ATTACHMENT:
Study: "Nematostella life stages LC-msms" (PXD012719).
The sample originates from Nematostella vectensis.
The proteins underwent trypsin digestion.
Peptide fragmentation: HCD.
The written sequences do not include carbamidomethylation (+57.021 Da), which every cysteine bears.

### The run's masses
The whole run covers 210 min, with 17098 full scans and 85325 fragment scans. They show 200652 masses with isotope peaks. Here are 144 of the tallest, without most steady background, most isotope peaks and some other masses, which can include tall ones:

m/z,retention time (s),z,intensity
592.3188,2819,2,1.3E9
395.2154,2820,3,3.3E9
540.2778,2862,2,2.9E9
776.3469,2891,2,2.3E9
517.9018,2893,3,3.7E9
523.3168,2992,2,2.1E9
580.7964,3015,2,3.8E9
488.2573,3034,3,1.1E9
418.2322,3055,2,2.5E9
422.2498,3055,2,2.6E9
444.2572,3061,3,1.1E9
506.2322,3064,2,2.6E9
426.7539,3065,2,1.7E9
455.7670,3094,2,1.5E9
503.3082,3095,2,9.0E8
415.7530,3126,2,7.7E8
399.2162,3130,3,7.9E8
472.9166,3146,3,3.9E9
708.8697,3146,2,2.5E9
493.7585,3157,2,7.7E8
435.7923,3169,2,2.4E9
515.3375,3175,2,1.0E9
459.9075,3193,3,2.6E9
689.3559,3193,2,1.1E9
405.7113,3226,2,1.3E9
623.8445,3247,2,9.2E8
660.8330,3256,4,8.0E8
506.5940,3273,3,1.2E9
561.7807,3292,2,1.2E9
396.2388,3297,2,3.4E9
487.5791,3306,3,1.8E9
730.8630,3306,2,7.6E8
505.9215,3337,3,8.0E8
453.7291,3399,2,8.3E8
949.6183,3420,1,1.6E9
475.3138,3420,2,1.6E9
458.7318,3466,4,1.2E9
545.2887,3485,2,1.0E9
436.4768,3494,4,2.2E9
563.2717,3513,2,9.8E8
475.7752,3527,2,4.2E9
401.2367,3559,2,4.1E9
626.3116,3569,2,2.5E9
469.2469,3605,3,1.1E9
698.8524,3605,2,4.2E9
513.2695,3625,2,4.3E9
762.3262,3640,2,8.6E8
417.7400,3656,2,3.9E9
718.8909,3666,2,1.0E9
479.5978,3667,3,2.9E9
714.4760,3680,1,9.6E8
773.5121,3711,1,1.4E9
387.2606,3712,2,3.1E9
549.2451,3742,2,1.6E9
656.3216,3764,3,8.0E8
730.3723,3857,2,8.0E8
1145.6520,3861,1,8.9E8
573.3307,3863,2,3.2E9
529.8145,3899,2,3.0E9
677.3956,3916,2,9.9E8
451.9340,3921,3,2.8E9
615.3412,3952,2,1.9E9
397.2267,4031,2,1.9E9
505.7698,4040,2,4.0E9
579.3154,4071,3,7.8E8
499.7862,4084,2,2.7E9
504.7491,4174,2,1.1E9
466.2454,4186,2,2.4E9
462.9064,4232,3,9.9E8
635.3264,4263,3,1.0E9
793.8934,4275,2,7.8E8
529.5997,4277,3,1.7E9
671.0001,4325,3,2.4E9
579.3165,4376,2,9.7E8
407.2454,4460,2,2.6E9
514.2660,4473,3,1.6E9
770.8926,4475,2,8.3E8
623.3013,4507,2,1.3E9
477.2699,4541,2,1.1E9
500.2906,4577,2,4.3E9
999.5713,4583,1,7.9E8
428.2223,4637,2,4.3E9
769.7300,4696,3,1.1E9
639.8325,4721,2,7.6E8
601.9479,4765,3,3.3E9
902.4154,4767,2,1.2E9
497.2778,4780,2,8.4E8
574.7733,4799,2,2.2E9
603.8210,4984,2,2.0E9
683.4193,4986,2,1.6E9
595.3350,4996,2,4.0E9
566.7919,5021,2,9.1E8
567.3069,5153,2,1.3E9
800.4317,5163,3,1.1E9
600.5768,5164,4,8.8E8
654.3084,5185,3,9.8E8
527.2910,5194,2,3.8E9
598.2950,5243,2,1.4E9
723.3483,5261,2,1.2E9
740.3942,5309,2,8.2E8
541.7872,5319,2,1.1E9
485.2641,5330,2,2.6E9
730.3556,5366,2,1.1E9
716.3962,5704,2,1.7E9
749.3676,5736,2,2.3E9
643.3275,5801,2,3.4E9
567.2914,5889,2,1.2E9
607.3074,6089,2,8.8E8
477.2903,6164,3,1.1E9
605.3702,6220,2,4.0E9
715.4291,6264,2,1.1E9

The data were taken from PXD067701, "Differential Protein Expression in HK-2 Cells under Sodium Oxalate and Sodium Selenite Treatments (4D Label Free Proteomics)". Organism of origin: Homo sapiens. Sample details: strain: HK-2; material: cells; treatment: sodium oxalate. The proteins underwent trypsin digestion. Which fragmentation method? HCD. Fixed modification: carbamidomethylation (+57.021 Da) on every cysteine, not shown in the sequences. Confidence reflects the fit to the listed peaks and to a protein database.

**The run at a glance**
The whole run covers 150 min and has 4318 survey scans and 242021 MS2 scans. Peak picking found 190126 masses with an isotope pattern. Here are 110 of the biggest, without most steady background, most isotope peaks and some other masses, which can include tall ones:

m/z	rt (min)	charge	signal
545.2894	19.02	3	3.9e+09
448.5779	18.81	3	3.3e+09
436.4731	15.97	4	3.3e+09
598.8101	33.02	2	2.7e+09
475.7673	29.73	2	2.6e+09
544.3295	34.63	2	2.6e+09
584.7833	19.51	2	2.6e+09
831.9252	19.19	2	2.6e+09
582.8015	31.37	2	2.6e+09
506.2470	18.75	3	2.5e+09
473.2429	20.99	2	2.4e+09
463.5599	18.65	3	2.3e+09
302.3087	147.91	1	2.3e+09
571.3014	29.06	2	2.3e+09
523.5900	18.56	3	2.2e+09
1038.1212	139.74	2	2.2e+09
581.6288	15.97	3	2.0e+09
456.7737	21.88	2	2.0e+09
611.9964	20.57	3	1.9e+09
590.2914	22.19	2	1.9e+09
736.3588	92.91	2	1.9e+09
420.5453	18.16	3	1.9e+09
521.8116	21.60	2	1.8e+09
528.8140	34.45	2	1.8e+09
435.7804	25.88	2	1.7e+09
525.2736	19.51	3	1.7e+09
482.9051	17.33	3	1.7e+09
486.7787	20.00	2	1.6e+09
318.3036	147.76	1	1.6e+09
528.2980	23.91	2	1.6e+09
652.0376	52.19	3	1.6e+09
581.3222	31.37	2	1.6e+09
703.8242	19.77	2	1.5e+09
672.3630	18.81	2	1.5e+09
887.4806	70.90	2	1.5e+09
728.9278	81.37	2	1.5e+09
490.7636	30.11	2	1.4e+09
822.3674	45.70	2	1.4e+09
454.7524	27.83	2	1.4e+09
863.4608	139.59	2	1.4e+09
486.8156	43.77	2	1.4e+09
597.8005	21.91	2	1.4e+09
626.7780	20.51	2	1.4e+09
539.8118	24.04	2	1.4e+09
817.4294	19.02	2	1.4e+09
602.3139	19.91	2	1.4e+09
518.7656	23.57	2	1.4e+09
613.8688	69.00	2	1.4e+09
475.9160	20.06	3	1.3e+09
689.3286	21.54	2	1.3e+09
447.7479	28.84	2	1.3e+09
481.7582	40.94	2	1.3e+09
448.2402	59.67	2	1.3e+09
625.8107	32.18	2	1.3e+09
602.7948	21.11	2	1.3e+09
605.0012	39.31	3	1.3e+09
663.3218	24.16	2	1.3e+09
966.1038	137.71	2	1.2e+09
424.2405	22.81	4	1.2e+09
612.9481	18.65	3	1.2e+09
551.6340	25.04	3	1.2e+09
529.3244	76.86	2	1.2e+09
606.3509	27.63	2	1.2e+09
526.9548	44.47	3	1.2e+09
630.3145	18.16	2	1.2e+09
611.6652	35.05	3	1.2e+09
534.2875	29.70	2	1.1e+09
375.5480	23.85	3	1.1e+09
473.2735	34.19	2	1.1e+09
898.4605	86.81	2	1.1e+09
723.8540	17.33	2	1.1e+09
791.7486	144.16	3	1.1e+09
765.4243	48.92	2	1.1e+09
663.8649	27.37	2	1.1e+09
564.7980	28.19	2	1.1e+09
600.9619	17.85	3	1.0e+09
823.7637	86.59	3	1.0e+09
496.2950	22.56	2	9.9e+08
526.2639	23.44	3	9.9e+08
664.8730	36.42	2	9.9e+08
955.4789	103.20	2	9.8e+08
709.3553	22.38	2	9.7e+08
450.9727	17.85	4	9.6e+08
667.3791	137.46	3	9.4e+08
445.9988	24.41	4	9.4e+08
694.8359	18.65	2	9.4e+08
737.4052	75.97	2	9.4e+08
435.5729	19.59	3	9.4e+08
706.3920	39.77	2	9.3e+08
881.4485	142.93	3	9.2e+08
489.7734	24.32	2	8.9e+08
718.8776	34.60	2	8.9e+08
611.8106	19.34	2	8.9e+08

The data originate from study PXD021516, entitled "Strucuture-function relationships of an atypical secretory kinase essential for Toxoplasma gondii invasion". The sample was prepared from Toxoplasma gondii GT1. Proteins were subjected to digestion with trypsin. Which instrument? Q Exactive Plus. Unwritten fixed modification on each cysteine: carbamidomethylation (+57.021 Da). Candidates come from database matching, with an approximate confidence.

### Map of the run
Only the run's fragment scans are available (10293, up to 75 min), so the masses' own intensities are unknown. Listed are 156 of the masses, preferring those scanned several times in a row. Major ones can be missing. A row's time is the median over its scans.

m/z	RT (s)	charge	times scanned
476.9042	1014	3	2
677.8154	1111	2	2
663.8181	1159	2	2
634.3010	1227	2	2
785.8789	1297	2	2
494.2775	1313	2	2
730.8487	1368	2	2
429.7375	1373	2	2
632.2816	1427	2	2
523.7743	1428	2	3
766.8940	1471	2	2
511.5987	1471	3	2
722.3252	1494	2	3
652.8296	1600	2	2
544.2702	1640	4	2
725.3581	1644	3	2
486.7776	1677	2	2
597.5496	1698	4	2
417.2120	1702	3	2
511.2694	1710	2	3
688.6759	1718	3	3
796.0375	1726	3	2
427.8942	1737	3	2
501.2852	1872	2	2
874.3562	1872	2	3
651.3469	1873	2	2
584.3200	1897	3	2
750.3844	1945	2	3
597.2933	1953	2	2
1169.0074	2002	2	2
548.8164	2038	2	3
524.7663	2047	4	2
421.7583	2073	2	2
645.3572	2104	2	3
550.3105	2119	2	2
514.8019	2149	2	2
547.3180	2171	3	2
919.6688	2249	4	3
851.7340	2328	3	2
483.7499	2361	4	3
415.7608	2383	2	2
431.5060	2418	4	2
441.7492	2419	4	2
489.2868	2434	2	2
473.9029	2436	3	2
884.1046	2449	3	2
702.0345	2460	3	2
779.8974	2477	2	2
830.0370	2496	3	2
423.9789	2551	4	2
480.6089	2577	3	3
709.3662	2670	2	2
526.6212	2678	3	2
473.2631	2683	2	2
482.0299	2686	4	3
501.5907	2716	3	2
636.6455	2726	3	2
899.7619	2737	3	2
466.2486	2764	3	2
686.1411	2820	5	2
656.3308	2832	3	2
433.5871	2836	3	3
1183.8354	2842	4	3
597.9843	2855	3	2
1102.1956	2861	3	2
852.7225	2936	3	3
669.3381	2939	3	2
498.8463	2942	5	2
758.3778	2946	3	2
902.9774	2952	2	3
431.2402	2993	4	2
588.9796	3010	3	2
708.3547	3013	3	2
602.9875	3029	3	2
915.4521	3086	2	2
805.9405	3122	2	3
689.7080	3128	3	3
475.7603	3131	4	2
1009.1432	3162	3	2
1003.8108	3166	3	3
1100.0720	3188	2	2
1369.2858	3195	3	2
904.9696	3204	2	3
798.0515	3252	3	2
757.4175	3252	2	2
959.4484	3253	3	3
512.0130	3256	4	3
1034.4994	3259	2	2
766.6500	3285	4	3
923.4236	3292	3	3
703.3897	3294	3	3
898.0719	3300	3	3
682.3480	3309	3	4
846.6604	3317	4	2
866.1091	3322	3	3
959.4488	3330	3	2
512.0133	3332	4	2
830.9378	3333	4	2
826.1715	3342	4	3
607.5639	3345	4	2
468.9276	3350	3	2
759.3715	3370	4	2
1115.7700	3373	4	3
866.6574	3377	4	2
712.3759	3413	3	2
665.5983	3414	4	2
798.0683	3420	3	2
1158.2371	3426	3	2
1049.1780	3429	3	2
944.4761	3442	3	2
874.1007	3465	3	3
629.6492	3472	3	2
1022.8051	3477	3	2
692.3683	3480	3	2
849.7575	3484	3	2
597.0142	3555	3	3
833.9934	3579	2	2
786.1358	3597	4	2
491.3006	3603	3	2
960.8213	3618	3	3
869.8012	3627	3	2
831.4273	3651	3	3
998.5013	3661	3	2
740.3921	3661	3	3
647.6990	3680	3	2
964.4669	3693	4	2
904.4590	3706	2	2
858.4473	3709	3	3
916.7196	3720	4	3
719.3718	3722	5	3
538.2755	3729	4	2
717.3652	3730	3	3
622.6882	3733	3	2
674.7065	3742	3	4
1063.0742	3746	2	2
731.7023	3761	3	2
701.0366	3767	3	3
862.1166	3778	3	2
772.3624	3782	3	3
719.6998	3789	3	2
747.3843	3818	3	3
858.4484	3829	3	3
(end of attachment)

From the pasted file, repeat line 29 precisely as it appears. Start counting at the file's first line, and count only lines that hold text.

435.7923,3169,2,2.4E9